Thursday, July 26, 2012

From The Mouth of Babes

My grandson, Jackson, was a reporter for his summer camp’s newspaper. Imagine my delight when I read his article called “The Benefits of Eating Healthy." Take a look:

Opinion: The Benefits of Eating Healthy by Jackson Briant
Eating healthy can help you through life. You will be in shape when you’re older. You can have a treat every now and then but not every day. Eating healthy is the best way to help your body. Don’t eat or drink junk food every day be healthy and have a good life!

His mother also works for Weight Watchers, so between the two of us, he’s gotten some terrific messaging about eating right. It’s just wonderful that he was inspired by us to share his views with his fellow campers! When you consider how kids today are inundated with junk food ads and extra-large serving sizes, it isn’t always easy to tout the benefits of moderation.

Jackson has gotten the idea that the decisions he makes about health now, while he’s a child, will impact him throughout his life. He also makes a connection between eating right and feeling good. He’s absolutely right: eating healthy is a key to longevity, weight control, and disease prevention—and the earlier you start, the better.

We can all help our children and grandchildren understand the facts and establish healthy habits early on. Talk about the health perks of foods you’re sharing with the family so they’ll learn what foods are most nutritious. Involve them in grocery shopping and cooking meals so they’ll see first-hand how easy it is to eat right and enjoy the food you’re eating. And if you’re like my daughter and me, go ahead and share with the kids what you’re learning at Weight Watchers meetings (or from other resources) about portion control, substitutions, and ways to prepare foods more healthfully.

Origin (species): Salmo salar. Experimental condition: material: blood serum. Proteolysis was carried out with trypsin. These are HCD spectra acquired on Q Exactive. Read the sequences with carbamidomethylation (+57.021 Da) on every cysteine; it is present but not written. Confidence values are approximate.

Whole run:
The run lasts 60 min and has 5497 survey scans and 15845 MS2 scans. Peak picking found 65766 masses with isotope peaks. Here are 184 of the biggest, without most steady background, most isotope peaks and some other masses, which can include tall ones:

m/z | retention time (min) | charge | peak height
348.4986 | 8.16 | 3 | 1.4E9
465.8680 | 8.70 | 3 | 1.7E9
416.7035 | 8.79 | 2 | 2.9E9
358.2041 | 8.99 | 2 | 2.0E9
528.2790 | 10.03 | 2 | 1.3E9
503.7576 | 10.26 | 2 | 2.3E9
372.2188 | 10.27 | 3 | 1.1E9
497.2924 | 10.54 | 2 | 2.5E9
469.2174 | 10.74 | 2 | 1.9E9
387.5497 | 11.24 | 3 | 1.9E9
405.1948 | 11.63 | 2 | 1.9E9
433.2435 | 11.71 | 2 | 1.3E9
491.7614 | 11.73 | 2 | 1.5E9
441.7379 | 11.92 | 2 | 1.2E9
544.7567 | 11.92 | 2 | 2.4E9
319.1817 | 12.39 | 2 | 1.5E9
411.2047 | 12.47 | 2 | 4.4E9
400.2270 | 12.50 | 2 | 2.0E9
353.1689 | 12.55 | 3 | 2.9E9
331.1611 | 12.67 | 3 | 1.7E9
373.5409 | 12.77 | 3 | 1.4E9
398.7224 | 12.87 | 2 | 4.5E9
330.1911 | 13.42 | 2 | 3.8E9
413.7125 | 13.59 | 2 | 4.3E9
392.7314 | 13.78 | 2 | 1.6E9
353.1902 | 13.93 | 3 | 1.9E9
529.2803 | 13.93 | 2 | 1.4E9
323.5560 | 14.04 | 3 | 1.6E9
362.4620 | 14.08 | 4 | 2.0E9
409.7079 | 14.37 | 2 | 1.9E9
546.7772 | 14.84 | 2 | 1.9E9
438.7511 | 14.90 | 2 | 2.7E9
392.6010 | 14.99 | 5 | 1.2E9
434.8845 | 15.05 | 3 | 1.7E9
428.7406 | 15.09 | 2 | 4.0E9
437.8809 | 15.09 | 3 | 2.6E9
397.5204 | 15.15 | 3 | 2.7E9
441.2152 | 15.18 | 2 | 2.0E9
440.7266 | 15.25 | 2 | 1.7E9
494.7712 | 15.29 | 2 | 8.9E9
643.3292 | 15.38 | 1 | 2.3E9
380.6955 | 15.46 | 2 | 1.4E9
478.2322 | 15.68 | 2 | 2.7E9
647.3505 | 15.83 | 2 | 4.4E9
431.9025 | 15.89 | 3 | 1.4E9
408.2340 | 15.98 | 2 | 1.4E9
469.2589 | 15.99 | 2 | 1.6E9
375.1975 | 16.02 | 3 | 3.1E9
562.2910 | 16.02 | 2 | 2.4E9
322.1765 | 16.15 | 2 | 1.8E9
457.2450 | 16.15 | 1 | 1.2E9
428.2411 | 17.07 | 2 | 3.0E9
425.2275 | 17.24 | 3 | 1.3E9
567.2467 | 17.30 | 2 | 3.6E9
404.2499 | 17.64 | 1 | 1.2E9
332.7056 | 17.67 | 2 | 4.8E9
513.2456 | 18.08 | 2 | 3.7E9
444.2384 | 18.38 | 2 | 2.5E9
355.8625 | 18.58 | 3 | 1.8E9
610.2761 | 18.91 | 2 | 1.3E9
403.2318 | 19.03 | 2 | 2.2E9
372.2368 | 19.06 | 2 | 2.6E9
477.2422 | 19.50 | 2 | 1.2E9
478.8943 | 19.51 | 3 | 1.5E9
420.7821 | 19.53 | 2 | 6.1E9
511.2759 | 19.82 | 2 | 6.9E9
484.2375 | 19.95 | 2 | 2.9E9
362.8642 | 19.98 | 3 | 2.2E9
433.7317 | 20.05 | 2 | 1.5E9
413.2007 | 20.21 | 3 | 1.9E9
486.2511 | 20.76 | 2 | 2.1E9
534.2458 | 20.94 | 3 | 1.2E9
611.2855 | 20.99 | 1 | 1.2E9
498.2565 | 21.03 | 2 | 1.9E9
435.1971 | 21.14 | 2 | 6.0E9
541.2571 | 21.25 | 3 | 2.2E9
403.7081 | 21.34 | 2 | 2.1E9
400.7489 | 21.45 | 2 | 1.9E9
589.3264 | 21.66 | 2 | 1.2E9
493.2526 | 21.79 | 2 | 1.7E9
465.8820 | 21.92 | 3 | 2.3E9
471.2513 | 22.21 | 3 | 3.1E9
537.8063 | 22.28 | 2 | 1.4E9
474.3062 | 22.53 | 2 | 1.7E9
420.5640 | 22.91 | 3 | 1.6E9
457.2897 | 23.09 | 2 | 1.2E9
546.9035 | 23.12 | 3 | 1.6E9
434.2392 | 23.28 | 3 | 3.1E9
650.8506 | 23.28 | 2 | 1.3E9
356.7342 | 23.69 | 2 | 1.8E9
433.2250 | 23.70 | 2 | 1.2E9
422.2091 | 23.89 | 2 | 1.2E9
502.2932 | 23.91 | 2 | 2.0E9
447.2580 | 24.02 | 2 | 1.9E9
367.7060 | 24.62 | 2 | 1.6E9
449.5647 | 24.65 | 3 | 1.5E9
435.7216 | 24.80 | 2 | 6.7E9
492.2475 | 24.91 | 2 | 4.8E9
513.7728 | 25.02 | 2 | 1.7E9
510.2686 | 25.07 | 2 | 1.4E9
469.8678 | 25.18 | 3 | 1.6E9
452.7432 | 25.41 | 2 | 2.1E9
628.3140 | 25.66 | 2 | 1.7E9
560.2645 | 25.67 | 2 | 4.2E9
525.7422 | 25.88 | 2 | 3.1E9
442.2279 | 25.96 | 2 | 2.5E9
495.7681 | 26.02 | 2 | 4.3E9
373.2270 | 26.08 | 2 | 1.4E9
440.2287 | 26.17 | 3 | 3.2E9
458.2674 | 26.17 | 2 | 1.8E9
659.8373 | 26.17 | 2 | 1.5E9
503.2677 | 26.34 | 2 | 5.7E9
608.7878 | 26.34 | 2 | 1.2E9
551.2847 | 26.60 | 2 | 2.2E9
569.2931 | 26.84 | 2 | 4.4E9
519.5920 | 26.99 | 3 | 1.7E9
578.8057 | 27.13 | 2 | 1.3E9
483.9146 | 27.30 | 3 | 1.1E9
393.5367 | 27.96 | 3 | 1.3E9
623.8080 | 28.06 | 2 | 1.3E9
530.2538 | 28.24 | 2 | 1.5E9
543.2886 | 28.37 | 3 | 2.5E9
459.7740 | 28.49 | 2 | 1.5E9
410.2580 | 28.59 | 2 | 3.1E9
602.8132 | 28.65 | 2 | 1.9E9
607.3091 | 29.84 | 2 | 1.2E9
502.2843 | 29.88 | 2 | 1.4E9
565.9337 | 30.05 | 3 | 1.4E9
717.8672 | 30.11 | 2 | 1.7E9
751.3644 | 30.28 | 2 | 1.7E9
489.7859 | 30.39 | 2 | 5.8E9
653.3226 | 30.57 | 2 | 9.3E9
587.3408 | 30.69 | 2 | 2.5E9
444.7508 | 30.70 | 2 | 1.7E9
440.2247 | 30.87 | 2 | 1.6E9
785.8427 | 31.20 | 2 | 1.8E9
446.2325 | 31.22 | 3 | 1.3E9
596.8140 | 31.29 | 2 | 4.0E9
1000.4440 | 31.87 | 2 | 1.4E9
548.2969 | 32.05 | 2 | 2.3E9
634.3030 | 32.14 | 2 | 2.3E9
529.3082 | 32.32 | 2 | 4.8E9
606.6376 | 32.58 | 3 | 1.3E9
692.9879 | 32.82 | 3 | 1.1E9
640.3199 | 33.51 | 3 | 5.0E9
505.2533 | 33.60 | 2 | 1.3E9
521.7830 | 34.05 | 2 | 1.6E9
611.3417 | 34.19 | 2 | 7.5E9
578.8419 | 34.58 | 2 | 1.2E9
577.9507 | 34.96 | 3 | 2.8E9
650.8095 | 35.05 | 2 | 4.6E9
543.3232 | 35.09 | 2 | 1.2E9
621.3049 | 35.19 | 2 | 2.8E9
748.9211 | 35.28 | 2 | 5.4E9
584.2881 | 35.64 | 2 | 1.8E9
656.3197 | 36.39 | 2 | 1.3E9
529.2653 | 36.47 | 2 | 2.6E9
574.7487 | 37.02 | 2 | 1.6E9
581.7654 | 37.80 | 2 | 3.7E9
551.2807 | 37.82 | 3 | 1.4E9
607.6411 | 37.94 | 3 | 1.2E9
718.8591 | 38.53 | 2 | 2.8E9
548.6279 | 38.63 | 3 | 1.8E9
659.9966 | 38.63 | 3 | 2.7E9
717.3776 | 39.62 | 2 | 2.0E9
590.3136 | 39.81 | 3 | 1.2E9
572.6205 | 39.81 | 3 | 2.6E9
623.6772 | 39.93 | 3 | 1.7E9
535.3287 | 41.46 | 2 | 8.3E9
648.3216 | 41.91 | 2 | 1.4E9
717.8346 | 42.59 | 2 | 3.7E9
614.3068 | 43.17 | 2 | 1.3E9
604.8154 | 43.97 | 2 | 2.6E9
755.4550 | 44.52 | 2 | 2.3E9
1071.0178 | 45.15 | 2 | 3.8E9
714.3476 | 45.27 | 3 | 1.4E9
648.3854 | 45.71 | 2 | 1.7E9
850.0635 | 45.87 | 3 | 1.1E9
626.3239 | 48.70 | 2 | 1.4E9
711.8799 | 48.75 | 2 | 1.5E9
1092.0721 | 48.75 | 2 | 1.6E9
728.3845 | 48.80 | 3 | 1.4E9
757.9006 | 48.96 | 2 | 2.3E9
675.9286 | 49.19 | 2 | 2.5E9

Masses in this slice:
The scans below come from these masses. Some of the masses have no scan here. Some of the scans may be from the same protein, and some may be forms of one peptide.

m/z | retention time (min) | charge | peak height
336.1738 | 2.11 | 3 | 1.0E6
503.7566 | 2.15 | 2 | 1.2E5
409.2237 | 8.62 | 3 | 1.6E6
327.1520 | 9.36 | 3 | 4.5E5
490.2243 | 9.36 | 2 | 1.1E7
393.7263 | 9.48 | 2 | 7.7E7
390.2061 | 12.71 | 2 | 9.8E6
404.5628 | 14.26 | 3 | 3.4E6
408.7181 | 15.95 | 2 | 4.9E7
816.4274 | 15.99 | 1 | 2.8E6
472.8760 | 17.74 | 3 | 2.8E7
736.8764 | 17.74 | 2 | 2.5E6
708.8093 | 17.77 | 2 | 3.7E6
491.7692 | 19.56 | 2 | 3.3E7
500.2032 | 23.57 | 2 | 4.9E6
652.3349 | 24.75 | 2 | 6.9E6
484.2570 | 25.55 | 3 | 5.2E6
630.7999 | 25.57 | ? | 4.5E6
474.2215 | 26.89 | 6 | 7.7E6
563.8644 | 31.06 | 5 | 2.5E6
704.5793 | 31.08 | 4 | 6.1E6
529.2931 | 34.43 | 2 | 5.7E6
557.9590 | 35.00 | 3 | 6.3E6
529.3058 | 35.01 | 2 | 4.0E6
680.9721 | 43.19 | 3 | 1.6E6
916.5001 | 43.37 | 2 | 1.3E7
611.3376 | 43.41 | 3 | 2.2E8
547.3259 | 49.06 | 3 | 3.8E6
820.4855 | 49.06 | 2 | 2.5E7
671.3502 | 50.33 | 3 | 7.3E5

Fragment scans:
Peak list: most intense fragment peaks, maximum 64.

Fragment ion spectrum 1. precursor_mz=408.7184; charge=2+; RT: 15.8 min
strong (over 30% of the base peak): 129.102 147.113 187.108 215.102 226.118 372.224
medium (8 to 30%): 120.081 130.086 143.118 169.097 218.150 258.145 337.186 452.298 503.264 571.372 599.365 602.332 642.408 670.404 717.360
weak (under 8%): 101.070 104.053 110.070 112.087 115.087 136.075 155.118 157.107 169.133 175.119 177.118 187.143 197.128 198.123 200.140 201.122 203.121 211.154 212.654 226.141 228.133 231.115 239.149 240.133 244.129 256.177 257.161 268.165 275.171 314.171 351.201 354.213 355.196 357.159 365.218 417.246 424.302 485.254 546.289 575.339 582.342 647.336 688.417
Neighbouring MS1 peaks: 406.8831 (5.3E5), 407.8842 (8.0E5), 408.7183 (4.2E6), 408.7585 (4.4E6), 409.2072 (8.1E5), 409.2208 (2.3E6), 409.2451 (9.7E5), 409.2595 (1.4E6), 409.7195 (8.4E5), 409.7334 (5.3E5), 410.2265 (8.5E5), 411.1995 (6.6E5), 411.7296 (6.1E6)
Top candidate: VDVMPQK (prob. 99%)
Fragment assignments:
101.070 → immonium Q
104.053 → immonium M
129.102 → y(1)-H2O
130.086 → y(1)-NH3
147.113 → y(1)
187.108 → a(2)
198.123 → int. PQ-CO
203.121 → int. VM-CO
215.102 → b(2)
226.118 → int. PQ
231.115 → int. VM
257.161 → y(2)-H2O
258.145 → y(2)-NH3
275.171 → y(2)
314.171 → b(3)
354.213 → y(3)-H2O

Jackson wisely said in his article that it’s OK to have a treat every now and then, just not every day. When it comes to eating junk food, it’s all about moderation—while having fun with the splurge! If more kids this guideline, they won’t train their bodies to need a daily “hit” of sugary, salty, or greasy food, and we’ll see less adults with diabetes and heart disease.

It’s important for kids to value their own bodies and regard food in a positive light. These attitudes serve as the foundation for behaviors that can last a lifetime. I couldn’t be happier that my grandson is well on his way—and spreading the word to other kids!

We can all learn from Jackson and other kids who embrace a healthy lifestyle. If only I had half of Jackson’s insight when I was a little girl! I wonder how my struggles with self-love, body image, and weight would have been different?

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